After sewing the seams, the sewalong says to top stitch the seam allowance toward the sleeve. I didn’t trim my seams until after topstitching, which made it easier, because I didn’t have to worry about trimming perfectly.

DSC_4510Once the topstitching was done, I took my jacket to the ironing board to apply the seam sealing tape. I’ve never used this product before, and unfortunately, there were no instructions included with it. I found this page, which was helpful, because it discusses the different types of seam sealing tape, and how to use each. My seam tape is transparent. Once I determined which side was the right side to lay on the fabric (the smooth, shiny side), I applied it to the seams. What a process! Because my seams are a bit curved, it meant doing it an inch or two at a time, so that I sealed all of the stitching. I ended up having to go over each seam with my iron several times, because some places didn’t fully seal the first time around, but I’m satisfied with how it all turned out.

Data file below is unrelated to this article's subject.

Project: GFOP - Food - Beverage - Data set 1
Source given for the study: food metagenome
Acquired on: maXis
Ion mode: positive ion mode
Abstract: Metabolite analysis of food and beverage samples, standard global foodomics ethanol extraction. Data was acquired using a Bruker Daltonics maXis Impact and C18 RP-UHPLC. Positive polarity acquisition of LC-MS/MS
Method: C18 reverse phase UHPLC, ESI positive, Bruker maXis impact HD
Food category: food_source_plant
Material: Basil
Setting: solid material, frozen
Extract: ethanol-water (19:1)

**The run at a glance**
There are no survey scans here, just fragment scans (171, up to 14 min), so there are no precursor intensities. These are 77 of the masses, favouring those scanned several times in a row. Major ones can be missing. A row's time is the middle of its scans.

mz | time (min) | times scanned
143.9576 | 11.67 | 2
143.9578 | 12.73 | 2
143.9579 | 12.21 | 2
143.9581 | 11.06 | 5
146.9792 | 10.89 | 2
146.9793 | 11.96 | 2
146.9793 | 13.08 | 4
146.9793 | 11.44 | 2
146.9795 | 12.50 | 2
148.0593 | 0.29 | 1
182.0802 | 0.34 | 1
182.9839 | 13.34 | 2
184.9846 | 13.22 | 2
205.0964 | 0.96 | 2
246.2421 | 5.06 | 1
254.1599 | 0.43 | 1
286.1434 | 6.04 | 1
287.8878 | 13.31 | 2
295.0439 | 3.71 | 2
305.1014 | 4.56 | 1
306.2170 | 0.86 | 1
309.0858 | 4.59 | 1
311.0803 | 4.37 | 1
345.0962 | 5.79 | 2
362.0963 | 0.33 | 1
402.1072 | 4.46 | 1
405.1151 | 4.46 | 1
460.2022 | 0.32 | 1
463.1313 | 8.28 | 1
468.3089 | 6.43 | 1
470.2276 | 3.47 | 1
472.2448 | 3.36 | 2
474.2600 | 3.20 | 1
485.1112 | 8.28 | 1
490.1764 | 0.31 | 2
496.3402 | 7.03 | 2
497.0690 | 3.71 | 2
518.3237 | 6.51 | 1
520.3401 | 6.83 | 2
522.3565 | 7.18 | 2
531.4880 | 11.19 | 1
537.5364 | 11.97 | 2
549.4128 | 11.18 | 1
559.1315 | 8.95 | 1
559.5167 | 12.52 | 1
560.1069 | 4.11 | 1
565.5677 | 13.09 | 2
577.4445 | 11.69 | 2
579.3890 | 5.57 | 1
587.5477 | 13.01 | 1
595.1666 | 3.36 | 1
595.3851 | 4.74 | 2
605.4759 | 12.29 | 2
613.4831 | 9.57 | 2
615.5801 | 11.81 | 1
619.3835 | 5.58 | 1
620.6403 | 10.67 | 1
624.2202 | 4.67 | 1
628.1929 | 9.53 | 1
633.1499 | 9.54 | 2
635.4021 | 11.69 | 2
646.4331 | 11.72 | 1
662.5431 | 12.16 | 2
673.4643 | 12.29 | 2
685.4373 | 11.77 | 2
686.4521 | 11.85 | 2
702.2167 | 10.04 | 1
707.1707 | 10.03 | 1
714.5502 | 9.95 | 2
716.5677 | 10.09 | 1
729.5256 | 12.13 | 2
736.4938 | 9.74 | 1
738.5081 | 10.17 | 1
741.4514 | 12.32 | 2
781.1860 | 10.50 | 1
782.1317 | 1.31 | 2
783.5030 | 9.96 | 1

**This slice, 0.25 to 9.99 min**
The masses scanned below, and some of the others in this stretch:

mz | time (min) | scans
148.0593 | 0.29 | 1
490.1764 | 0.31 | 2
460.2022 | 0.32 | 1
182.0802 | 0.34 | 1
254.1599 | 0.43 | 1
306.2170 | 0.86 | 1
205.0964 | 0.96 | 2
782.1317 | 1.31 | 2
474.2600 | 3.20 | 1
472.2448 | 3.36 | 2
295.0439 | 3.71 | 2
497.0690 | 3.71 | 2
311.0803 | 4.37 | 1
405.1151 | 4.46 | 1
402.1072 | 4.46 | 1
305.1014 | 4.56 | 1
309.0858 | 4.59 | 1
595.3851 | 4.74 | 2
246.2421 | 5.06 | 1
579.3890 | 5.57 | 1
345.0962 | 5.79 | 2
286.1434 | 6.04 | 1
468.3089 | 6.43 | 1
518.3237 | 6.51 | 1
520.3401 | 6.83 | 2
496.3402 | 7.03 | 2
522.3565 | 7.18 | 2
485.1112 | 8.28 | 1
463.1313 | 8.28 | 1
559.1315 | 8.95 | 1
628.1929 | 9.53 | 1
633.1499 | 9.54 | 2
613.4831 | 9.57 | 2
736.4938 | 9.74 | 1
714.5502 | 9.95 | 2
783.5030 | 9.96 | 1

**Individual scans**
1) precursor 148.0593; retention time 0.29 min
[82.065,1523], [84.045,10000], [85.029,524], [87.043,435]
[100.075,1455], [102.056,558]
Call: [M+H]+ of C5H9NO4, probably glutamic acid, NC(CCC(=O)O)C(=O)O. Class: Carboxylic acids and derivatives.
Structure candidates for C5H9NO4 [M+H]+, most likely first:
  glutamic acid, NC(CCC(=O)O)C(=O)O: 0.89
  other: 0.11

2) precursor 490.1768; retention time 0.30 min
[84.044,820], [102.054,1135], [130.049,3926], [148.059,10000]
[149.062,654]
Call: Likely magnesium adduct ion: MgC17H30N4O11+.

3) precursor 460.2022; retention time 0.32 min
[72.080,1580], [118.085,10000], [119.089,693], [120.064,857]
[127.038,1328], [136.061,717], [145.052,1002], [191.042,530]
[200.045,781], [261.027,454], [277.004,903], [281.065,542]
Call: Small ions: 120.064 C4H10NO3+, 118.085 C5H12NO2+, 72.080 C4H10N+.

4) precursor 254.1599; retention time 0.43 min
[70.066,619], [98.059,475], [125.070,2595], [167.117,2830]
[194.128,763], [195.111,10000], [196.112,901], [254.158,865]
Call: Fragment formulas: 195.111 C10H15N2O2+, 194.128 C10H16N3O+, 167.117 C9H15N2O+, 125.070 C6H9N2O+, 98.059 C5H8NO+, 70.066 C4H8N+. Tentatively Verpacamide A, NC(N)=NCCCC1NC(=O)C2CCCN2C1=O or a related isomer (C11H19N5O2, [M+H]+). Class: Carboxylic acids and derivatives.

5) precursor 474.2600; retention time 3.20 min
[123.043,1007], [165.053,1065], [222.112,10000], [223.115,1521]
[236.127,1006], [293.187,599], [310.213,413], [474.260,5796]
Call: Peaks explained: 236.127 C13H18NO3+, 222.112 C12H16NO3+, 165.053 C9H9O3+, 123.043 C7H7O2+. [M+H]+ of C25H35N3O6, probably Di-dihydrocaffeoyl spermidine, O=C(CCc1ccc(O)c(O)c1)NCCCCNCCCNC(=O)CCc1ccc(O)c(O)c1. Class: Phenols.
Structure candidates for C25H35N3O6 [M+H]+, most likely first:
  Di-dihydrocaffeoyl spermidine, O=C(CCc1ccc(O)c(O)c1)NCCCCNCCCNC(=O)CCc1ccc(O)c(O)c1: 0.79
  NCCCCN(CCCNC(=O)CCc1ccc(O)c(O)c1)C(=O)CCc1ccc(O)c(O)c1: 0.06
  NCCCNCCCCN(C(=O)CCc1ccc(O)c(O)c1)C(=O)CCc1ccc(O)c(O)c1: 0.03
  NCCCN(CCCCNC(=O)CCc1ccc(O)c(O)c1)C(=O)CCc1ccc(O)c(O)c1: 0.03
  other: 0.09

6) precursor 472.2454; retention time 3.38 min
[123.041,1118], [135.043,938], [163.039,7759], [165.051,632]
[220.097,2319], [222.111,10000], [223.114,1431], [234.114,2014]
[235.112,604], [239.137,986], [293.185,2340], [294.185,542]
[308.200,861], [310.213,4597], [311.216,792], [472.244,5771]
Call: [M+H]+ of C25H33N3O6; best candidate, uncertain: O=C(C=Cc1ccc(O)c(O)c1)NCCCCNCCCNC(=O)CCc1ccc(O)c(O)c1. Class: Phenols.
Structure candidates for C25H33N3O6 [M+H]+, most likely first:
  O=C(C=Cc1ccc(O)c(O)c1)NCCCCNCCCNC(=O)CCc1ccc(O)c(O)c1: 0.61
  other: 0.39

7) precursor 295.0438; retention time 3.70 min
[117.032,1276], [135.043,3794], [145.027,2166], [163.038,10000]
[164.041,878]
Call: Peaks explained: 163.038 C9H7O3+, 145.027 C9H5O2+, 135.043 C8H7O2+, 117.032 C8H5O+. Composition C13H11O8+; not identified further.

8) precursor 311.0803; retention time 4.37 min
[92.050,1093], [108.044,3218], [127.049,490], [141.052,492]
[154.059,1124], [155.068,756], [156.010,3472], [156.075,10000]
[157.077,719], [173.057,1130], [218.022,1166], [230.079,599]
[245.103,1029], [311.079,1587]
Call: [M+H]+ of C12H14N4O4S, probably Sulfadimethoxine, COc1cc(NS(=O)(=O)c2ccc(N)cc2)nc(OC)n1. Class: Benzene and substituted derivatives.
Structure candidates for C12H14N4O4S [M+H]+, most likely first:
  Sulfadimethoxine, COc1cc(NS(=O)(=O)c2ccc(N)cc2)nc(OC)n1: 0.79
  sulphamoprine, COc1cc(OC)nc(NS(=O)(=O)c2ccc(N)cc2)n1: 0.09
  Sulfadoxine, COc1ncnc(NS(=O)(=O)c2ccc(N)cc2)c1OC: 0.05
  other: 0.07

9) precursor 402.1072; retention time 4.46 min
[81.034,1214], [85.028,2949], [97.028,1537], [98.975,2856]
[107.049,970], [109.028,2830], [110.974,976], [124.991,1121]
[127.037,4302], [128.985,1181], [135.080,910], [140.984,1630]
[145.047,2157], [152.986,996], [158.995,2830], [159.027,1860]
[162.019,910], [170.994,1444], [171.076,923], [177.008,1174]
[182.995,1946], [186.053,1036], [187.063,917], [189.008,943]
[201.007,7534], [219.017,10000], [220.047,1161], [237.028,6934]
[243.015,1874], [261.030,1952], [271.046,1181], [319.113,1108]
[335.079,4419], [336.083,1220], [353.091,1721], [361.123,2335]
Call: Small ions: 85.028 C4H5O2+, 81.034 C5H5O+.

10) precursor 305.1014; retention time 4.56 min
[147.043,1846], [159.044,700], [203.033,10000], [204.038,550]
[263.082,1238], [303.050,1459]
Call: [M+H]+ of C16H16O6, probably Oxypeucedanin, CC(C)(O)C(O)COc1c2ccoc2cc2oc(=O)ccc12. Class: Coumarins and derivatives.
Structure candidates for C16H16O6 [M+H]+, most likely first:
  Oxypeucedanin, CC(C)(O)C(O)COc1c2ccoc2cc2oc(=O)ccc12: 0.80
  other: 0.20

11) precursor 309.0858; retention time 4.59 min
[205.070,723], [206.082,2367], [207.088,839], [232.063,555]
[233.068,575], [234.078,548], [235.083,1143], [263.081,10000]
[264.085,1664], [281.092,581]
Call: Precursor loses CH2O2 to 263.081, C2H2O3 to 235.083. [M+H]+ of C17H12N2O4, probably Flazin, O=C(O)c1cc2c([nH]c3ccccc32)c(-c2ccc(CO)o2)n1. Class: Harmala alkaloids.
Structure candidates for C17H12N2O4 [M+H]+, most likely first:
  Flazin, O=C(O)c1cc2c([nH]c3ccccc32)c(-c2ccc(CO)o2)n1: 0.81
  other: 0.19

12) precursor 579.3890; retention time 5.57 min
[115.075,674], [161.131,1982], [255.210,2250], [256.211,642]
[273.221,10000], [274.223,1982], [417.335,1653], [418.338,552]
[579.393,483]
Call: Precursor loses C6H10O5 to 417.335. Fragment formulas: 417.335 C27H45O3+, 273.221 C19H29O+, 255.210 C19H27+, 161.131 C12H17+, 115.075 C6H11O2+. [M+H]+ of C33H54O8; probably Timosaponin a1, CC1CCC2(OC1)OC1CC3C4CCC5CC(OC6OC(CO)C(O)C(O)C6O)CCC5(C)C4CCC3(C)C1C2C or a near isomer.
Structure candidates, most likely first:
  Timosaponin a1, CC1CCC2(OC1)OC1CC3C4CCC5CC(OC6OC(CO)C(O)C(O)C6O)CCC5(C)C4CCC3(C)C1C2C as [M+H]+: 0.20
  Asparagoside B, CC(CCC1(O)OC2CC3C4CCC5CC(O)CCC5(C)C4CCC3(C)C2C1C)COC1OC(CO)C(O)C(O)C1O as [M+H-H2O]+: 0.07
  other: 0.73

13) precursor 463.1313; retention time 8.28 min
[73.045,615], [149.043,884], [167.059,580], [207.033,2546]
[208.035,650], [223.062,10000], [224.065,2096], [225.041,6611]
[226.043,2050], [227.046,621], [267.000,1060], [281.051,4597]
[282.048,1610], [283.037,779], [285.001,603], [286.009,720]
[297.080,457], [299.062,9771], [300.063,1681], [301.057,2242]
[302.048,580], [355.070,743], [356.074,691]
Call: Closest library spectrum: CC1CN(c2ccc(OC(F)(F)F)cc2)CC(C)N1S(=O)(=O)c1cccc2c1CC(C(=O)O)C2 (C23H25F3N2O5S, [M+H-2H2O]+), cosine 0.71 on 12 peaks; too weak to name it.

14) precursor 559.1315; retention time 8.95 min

Just don’t do what I did, and turn your iron up just a little bit, thinking that it’ll make the seam tape stick better. You’ll glue your pressing cloth to the seam tape, like I did. Now I need a new pressing cloth. Mine was getting a bit manky anyway, but it melted the waterproofing layer on the underside of the fabric as well. It’s all good in the end, because I swore a little, turned my iron down, and put a new piece of seam tape over top of the spot I melted. The fabric itself didn’t melt, so no real harm done. Lesson learned!

I don’t think I’ll be able to seam seal where the gathered parts of the jacket are, which is unfortunate. I don’t have any of the liquid seam sealer, and the tape simply isn’t going to work. I’ll see if I can pick up some of the liquid product next time I’m out, since I don’t need it immediately.

At this point, I’ve got the sleeves sewn to the front and back pieces, and the center of the hood sewn. All seams have been topstitched and sealed. That’s enough for today!

Minoru, part III, in which I cut my fabrics